Education for Health

LETTER TO THE EDITOR
Year
: 2020  |  Volume : 33  |  Issue : 1  |  Page : 24--25

Reply to article “Where do medical student authors submit their work?”


Ahmed Abu-Zaid 
 College of Medicine, Alfaisal University, Riyadh, Saudi Arabia; College of Graduate Health Sciences, University of Tennessee Health Science Center, Memphis, Tennessee, United States

Correspondence Address:
Ahmed Abu-Zaid
College of Graduate Health Sciences, University of Tennessee Health Science Center, Memphis, Tennessee 38163




How to cite this article:
Abu-Zaid A. Reply to article “Where do medical student authors submit their work?”.Educ Health 2020;33:24-25


How to cite this URL:
Abu-Zaid A. Reply to article “Where do medical student authors submit their work?”. Educ Health [serial online] 2020 [cited 2021 Mar 7 ];33:24-25
Available from: https://www.educationforhealth.net/text.asp?2020/33/1/24/293331


Full Text



Dear Editor,

I read the Letter by Alamri titled “where do medical student authors submit their work?”[1] and I would like to share my inputs as a medical graduate. First, I corroborate the substantial attention that Alamri[1] and De Kempeneer et al.[2] bring to the subject of medical student research and publishing. Indeed, today's medical students should be satisfactorily equipped to critically analyze research reports, synthesize new knowledge, and publish their research findings in scholarly journals.[3]

Alamri highlighted the medical student journals (MSJs) as possible avenues for the dissemination of medical student research, and specifically pinpointed the poor visibility of research work published in MSJs as a considerable limitation.[1] I second the author's viewpoint. Moreover, I articulate that the scholarly community is less likely to opt for reading research reports published in the less professional journals, i.e., the MSJs. Most importantly, I would like to append an additional warning note that should deter student–authors from publishing in MSJs, i.e., the shady quality of peer-review employed by MSJs.[4] To elaborate more, a recently published analysis of 23 MSJs revealed their relative lack in the transparency of the peer-review policies and practices, particularly in terms of the acceptance criteria and research-specific qualifications of the peer-reviewers.[4] A palpable consequence of such feeble peer-review is the propagation of below-standard, low-quality, and detrimental science. Ends do not justify means in science; therefore, medical students should not undertake any roles in contributing to such disapproved vehicles of science dissemination.[5]

I strongly believe MSJs should never be an option for medical students to publish their research work,[5] until at least the peer-review process of such journals is certainly declared to be conforming to the highest standards of peer-review. Until then, medical students should utilize the opportunities already in place offered by the professional journals in broadcasting their scholarly work. Such opportunities include the “student corners” within the mainstream journals, as pinpointed by Alamri;[1] the Education for Health is a prominent one example of such journals. Also, while almost all mainstream journals welcome research submissions from all authors, medical students should neutralize their antagonized fear of the rigorous peer-review and trial submitting their research work to these reputable journals. I encourage such submission trials, because medical students, indeed, do generate methodically sound pieces of literature that can attainably find paths—as valued publications—in the mainstream journals.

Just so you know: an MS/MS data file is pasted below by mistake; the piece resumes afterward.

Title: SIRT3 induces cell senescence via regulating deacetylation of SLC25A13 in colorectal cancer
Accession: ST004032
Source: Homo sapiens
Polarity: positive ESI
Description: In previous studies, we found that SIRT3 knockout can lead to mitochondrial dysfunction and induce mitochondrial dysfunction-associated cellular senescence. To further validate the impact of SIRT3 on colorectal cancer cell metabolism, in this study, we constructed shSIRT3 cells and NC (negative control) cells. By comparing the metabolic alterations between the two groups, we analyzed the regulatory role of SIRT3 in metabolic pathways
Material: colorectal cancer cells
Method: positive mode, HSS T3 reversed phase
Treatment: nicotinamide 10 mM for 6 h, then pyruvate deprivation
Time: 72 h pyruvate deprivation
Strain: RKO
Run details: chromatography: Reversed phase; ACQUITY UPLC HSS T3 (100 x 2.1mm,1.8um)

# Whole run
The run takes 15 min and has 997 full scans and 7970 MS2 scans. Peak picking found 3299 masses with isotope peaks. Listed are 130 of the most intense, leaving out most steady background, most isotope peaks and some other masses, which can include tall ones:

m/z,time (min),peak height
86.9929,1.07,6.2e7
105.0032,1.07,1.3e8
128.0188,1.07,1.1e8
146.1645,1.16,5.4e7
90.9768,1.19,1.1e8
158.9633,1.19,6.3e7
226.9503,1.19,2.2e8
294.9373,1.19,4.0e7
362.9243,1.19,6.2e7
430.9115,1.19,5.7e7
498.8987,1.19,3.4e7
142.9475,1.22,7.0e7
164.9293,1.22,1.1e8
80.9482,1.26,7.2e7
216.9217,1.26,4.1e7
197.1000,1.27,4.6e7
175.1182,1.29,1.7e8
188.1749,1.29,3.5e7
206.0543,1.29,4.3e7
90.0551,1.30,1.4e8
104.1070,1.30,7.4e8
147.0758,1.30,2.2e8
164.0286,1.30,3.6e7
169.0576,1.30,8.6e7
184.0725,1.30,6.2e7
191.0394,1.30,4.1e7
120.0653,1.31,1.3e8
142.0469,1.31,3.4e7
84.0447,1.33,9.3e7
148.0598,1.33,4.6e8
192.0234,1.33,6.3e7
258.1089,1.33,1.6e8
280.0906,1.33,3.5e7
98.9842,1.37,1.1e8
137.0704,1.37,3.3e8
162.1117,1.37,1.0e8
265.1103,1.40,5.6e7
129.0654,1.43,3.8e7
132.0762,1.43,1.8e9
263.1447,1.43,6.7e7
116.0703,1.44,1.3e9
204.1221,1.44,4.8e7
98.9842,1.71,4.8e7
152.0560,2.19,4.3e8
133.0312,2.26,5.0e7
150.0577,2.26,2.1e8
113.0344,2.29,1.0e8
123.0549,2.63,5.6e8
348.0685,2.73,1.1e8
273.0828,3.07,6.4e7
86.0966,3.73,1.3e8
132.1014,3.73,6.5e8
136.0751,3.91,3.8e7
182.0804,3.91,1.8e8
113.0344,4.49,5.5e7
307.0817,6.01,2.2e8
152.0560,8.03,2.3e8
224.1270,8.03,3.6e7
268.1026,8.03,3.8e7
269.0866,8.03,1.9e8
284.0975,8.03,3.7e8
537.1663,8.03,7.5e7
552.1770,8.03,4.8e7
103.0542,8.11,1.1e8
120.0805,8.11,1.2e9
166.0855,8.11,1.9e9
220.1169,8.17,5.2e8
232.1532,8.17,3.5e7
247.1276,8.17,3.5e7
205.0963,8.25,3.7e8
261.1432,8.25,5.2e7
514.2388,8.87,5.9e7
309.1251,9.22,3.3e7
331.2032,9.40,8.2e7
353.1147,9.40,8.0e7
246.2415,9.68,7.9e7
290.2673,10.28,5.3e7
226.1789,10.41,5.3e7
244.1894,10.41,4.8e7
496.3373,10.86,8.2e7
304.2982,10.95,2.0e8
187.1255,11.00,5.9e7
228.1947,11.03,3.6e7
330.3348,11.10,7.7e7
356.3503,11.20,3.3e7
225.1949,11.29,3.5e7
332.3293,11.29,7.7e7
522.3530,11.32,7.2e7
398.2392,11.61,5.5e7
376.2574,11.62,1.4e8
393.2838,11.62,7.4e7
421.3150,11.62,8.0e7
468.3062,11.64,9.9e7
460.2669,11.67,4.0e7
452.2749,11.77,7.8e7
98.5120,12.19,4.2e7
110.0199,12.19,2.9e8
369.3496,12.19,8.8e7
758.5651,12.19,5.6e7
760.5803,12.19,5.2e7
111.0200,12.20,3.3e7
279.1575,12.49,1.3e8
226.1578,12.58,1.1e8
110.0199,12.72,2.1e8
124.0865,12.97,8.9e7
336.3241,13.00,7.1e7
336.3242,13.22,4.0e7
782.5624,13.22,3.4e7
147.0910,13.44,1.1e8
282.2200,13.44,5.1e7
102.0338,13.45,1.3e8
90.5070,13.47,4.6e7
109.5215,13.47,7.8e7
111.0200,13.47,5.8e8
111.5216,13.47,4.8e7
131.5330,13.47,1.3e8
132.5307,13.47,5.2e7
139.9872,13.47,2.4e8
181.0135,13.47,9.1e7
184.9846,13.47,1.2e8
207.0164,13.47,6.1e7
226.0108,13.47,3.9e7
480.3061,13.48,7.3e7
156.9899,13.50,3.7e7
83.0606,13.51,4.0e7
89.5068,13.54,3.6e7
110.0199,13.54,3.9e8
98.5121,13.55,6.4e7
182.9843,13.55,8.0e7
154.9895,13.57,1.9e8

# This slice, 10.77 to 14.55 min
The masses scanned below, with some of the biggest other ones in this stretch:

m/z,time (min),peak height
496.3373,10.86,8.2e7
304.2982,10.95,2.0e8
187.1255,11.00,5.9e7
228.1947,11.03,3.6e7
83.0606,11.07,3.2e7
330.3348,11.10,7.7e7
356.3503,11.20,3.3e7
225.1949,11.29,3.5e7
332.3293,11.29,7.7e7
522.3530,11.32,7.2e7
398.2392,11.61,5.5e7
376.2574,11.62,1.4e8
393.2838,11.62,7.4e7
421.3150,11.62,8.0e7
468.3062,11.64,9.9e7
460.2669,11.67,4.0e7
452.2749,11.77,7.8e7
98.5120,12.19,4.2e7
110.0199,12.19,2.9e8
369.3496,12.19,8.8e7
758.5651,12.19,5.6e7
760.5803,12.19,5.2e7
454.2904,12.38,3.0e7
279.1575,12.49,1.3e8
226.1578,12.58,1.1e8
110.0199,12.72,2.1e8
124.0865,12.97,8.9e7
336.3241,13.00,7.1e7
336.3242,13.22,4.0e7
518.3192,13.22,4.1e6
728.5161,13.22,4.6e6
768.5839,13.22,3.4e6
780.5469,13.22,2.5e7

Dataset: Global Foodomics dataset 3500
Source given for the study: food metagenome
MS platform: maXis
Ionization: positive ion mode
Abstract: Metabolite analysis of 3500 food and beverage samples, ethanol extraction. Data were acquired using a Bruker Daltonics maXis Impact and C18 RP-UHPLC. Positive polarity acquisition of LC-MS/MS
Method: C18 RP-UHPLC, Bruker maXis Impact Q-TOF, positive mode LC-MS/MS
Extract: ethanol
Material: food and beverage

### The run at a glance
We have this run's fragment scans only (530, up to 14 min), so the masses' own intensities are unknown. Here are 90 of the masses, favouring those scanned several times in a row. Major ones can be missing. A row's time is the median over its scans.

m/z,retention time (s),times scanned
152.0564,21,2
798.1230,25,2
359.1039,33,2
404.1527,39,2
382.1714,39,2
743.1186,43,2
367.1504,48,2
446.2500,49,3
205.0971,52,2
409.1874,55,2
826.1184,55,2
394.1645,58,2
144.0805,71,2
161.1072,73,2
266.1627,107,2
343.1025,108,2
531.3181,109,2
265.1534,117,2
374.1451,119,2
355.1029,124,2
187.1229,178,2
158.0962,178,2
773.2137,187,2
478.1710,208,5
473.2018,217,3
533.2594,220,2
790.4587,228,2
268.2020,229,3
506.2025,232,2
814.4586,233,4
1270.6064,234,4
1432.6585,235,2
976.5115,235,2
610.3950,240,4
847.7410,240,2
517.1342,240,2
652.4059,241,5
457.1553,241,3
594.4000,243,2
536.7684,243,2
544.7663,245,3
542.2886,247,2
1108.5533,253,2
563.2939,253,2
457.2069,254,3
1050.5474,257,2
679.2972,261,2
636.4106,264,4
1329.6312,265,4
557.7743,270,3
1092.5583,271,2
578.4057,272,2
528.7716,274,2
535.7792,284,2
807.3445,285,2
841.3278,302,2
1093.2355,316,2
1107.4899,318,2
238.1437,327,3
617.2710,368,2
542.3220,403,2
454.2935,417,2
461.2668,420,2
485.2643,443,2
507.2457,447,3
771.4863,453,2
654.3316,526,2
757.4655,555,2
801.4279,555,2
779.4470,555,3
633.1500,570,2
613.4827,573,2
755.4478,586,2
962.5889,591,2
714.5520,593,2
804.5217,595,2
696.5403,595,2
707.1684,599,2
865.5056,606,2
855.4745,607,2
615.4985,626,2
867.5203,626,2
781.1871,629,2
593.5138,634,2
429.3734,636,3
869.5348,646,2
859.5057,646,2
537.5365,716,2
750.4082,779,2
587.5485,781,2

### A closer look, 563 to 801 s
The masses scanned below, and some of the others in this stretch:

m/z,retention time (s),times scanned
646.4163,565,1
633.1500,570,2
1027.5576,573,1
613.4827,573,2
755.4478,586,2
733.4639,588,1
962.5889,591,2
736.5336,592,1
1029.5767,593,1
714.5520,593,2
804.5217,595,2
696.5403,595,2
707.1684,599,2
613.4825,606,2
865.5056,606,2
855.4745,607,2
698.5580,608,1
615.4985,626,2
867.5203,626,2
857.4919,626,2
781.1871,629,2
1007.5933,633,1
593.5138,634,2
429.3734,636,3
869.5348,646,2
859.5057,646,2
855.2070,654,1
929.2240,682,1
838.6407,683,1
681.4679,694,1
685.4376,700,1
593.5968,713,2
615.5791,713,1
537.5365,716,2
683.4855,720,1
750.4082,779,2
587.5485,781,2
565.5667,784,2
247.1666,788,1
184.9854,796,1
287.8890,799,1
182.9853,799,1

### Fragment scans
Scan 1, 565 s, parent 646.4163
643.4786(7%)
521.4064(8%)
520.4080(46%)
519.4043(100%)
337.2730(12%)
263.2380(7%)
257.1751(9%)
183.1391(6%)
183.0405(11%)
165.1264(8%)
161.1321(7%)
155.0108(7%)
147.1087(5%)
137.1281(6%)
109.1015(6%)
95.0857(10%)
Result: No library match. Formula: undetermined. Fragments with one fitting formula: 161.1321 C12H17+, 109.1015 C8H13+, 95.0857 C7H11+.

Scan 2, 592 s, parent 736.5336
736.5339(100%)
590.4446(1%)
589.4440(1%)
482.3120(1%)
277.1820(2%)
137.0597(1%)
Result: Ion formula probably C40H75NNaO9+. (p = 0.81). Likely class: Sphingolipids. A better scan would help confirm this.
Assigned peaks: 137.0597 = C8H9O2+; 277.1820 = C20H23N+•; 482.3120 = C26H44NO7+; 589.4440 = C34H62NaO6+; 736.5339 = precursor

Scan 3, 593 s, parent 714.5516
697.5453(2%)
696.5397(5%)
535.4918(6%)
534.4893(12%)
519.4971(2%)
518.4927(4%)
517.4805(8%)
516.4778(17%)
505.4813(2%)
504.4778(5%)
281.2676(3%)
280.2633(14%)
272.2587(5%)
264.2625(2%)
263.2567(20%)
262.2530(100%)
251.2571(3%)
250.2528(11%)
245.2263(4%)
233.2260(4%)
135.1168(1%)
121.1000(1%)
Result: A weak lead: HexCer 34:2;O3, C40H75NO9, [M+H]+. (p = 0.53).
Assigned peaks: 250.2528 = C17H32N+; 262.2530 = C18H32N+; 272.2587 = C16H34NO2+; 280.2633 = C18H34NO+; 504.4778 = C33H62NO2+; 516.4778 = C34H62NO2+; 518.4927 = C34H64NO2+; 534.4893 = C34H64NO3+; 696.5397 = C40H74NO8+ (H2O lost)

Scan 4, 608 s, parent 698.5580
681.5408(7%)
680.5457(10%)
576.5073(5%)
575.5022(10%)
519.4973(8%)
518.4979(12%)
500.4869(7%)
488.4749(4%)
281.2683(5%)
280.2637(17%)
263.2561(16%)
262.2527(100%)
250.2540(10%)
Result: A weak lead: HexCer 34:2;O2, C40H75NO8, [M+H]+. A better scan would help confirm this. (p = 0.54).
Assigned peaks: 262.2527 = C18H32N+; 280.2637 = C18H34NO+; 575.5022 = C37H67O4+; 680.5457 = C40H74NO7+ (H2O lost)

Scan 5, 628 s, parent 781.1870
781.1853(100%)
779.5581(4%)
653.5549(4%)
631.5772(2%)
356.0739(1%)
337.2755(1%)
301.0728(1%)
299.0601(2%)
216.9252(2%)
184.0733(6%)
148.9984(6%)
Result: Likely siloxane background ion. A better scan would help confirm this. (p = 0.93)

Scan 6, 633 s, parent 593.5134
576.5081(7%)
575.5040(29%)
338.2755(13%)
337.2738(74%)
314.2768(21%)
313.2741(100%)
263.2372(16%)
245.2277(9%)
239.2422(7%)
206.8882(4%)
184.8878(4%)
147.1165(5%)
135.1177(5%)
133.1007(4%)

Extracurricular measures to promote valued student-authored publications in PUBMED- and MEDLINE-indexed journals are warranted. The well-crafted footsteps of the Network: Towards Unity for Health and the Student Network Organization are applauded[2], and should be followed in this regard. Being considered for inclusion for MEDLINE bibliographic database, Education for Health journal has earned an emblem of credibility in science, in terms of research content, editorial work, production, and audience. Education for Health has been always a reputable and welcoming avenue for publishing medical student research, while maintaining the known rigorous peer-review practice and scientific integrity. Other mainstream journals should follow the same and contribute to encouraging the publication of medical student research work.

Financial support and sponsorship

Nil.

Conflicts of interest

There are no conflicts of interest.

References

1Alamri Y. Where do medical student authors submit their work? Educ Health (Abingdon) 2018;31:191-2.
2De Kempeneer A, Márquez Sierra AA, Woollard RF. Comment on article “where do medical student authors submit their work?” Educ Health (Abingdon) 2018;31:193-4.
3Abu-Zaid A, Alkattan K. Integration of scientific research training into undergraduate medical education: A reminder call. Med Educ Online 2013;18:22832.
4Al-Busaidi IS, Alamri Y. Peer review policies in medical student journals. Postgrad Med J 2018;94:362-3.
5Abu-Zaid A. A graduate's perspective on medical student journals. J Postgrad Med 2019;65:169-70.